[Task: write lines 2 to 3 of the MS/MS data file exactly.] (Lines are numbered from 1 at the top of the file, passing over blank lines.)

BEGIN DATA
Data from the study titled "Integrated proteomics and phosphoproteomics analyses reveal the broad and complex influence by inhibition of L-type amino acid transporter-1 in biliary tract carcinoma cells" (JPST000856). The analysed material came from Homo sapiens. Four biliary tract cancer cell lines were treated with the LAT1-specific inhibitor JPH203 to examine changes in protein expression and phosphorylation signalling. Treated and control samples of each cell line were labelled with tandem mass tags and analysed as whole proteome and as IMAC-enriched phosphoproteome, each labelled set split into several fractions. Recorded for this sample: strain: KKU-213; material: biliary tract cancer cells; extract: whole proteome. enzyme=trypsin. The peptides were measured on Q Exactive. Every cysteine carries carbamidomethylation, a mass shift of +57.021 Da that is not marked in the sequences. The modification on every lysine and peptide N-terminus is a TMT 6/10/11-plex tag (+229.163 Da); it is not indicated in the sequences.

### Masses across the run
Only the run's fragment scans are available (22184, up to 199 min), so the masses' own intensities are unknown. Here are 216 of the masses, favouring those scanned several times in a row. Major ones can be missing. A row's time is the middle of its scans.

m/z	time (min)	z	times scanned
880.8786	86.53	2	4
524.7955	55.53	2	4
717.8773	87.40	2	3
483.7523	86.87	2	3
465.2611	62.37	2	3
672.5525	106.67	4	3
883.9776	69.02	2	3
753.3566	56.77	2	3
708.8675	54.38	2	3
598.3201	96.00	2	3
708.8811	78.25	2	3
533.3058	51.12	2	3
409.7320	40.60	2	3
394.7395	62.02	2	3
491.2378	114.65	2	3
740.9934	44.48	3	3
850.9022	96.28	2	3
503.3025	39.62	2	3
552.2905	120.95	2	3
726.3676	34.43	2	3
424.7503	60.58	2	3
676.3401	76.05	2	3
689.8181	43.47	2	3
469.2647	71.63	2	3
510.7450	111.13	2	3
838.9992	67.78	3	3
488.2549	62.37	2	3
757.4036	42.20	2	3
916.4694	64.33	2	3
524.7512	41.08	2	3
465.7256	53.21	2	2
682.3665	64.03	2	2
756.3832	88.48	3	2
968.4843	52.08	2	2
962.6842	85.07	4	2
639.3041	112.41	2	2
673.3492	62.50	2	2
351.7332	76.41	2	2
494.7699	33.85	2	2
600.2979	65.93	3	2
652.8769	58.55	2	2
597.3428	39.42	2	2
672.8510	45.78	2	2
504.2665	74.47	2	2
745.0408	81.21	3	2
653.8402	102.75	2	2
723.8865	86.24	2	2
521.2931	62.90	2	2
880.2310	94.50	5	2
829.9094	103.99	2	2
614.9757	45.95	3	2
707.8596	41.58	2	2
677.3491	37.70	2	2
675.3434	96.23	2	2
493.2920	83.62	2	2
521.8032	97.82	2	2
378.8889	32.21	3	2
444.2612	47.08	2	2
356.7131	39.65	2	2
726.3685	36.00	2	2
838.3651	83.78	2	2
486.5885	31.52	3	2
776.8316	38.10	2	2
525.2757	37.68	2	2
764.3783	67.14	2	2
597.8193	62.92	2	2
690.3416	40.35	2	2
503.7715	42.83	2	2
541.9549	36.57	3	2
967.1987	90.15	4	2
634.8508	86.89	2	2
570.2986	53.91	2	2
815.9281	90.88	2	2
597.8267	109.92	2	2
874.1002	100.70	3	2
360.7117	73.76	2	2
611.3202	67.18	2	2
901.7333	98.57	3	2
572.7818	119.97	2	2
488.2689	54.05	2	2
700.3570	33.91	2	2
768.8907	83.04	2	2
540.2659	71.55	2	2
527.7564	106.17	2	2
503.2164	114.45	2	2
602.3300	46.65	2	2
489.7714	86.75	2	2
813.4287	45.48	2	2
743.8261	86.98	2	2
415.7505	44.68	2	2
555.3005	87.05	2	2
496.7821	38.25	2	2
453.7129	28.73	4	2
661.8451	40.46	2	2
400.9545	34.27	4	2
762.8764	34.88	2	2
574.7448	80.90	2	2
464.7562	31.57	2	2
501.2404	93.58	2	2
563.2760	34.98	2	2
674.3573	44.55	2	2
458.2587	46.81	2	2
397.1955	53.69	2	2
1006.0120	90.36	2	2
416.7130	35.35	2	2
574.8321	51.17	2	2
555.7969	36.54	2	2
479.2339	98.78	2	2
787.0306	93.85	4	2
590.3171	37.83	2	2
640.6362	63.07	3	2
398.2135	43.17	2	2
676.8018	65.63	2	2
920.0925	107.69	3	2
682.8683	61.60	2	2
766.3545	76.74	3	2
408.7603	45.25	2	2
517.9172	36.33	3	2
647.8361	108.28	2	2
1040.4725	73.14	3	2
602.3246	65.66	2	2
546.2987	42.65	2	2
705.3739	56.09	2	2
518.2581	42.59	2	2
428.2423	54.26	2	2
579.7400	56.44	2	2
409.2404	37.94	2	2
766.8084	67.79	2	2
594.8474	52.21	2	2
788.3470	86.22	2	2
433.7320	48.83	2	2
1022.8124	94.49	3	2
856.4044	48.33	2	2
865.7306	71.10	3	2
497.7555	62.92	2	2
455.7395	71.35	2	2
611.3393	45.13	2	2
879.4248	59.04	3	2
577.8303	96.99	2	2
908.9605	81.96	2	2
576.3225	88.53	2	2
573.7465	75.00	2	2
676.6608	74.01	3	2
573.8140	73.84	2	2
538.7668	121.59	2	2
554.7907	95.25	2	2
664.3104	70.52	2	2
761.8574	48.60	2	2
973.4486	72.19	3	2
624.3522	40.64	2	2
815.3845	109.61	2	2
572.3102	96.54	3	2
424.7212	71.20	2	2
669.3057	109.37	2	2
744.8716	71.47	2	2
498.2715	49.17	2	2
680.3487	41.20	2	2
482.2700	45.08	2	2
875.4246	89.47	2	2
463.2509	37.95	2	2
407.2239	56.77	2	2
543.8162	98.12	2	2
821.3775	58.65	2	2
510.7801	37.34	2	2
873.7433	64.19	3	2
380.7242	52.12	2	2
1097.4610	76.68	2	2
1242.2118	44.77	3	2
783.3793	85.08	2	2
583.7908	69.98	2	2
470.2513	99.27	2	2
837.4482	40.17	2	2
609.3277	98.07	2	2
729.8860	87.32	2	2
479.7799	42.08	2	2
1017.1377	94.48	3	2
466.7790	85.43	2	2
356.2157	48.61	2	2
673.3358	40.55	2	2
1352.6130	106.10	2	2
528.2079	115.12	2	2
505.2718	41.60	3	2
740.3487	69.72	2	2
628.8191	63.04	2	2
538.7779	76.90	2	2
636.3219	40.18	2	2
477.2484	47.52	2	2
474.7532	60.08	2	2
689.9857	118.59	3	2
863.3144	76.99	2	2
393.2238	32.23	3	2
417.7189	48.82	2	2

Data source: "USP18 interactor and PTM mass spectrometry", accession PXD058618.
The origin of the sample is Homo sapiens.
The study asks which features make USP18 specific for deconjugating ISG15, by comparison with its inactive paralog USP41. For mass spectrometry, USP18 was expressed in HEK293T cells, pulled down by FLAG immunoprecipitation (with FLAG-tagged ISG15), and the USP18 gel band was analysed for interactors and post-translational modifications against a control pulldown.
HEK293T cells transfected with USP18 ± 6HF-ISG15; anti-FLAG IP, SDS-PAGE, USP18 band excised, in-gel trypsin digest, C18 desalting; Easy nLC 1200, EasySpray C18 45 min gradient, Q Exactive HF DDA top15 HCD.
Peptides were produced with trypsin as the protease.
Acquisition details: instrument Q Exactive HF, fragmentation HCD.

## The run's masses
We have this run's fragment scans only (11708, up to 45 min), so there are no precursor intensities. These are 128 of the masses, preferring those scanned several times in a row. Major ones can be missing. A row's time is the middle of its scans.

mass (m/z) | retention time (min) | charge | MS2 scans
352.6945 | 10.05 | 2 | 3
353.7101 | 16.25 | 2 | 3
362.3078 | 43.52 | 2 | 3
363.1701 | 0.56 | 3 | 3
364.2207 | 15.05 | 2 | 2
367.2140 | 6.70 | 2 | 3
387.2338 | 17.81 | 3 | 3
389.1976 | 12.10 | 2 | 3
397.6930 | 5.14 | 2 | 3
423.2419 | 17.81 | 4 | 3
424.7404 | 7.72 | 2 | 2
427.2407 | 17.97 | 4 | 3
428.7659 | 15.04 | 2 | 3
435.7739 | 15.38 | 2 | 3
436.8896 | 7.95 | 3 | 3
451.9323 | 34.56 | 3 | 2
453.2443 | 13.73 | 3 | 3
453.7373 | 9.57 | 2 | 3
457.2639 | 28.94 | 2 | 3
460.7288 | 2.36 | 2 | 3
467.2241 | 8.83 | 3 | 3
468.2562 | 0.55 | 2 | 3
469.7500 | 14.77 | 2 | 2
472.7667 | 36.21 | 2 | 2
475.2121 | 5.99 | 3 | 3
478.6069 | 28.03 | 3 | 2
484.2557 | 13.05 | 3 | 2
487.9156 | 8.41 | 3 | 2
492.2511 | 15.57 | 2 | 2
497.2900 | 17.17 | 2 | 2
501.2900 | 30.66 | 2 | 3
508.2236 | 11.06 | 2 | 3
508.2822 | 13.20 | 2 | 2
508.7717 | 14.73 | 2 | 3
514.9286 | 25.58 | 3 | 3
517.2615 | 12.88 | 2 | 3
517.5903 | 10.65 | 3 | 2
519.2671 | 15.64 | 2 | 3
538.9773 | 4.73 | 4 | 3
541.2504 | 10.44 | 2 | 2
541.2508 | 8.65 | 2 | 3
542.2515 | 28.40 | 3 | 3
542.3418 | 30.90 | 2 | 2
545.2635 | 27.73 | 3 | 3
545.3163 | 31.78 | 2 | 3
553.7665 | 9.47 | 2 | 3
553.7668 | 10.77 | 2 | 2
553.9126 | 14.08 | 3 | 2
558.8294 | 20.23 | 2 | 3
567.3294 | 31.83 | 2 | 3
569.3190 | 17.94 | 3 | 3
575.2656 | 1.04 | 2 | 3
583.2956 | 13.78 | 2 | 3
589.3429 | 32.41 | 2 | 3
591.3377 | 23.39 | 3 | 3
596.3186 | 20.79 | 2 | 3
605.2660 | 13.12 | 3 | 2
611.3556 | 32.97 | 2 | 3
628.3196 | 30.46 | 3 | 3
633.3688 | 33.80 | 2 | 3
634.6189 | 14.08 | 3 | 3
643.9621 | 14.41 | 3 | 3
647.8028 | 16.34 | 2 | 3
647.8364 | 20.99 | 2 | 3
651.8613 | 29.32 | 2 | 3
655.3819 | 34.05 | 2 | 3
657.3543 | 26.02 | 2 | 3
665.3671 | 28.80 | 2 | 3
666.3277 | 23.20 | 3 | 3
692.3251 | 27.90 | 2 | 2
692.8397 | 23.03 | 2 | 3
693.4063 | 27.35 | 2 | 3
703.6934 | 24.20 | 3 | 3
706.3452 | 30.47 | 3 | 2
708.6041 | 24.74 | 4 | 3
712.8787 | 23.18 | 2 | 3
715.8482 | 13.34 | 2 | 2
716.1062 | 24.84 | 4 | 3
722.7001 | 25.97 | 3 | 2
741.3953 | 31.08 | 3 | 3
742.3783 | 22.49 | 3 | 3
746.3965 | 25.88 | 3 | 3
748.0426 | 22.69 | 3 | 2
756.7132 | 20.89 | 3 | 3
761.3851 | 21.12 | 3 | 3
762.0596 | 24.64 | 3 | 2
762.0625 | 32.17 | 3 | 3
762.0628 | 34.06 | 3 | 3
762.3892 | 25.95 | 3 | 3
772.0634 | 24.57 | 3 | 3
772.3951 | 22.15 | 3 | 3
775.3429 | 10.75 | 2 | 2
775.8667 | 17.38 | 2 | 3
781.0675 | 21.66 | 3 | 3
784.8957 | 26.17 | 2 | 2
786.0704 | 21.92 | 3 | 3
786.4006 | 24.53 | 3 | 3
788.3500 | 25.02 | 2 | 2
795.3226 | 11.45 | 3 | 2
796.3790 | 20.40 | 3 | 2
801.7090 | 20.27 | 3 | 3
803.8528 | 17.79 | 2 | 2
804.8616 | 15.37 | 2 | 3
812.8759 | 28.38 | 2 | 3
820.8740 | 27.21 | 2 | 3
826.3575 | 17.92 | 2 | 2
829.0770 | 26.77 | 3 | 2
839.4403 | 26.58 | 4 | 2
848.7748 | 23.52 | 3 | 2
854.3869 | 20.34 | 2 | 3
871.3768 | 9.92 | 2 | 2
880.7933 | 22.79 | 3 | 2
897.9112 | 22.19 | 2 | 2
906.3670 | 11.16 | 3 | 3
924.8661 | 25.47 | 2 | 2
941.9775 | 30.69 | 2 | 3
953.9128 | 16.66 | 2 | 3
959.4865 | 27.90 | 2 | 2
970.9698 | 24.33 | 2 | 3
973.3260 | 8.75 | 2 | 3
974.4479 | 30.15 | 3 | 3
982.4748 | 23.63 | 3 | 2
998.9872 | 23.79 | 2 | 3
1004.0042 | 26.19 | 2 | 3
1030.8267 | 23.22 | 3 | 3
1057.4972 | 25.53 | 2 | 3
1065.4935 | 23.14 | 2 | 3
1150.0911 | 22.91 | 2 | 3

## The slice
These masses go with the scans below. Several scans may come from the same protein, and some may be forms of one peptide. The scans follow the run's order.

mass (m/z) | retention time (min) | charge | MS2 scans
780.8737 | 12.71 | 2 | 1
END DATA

### Masses across the run
Only the run's fragment scans are available (22184, up to 199 min), so the masses' own intensities are unknown. Here are 216 of the masses, favouring those scanned several times in a row. Major ones can be missing. A row's time is the middle of its scans.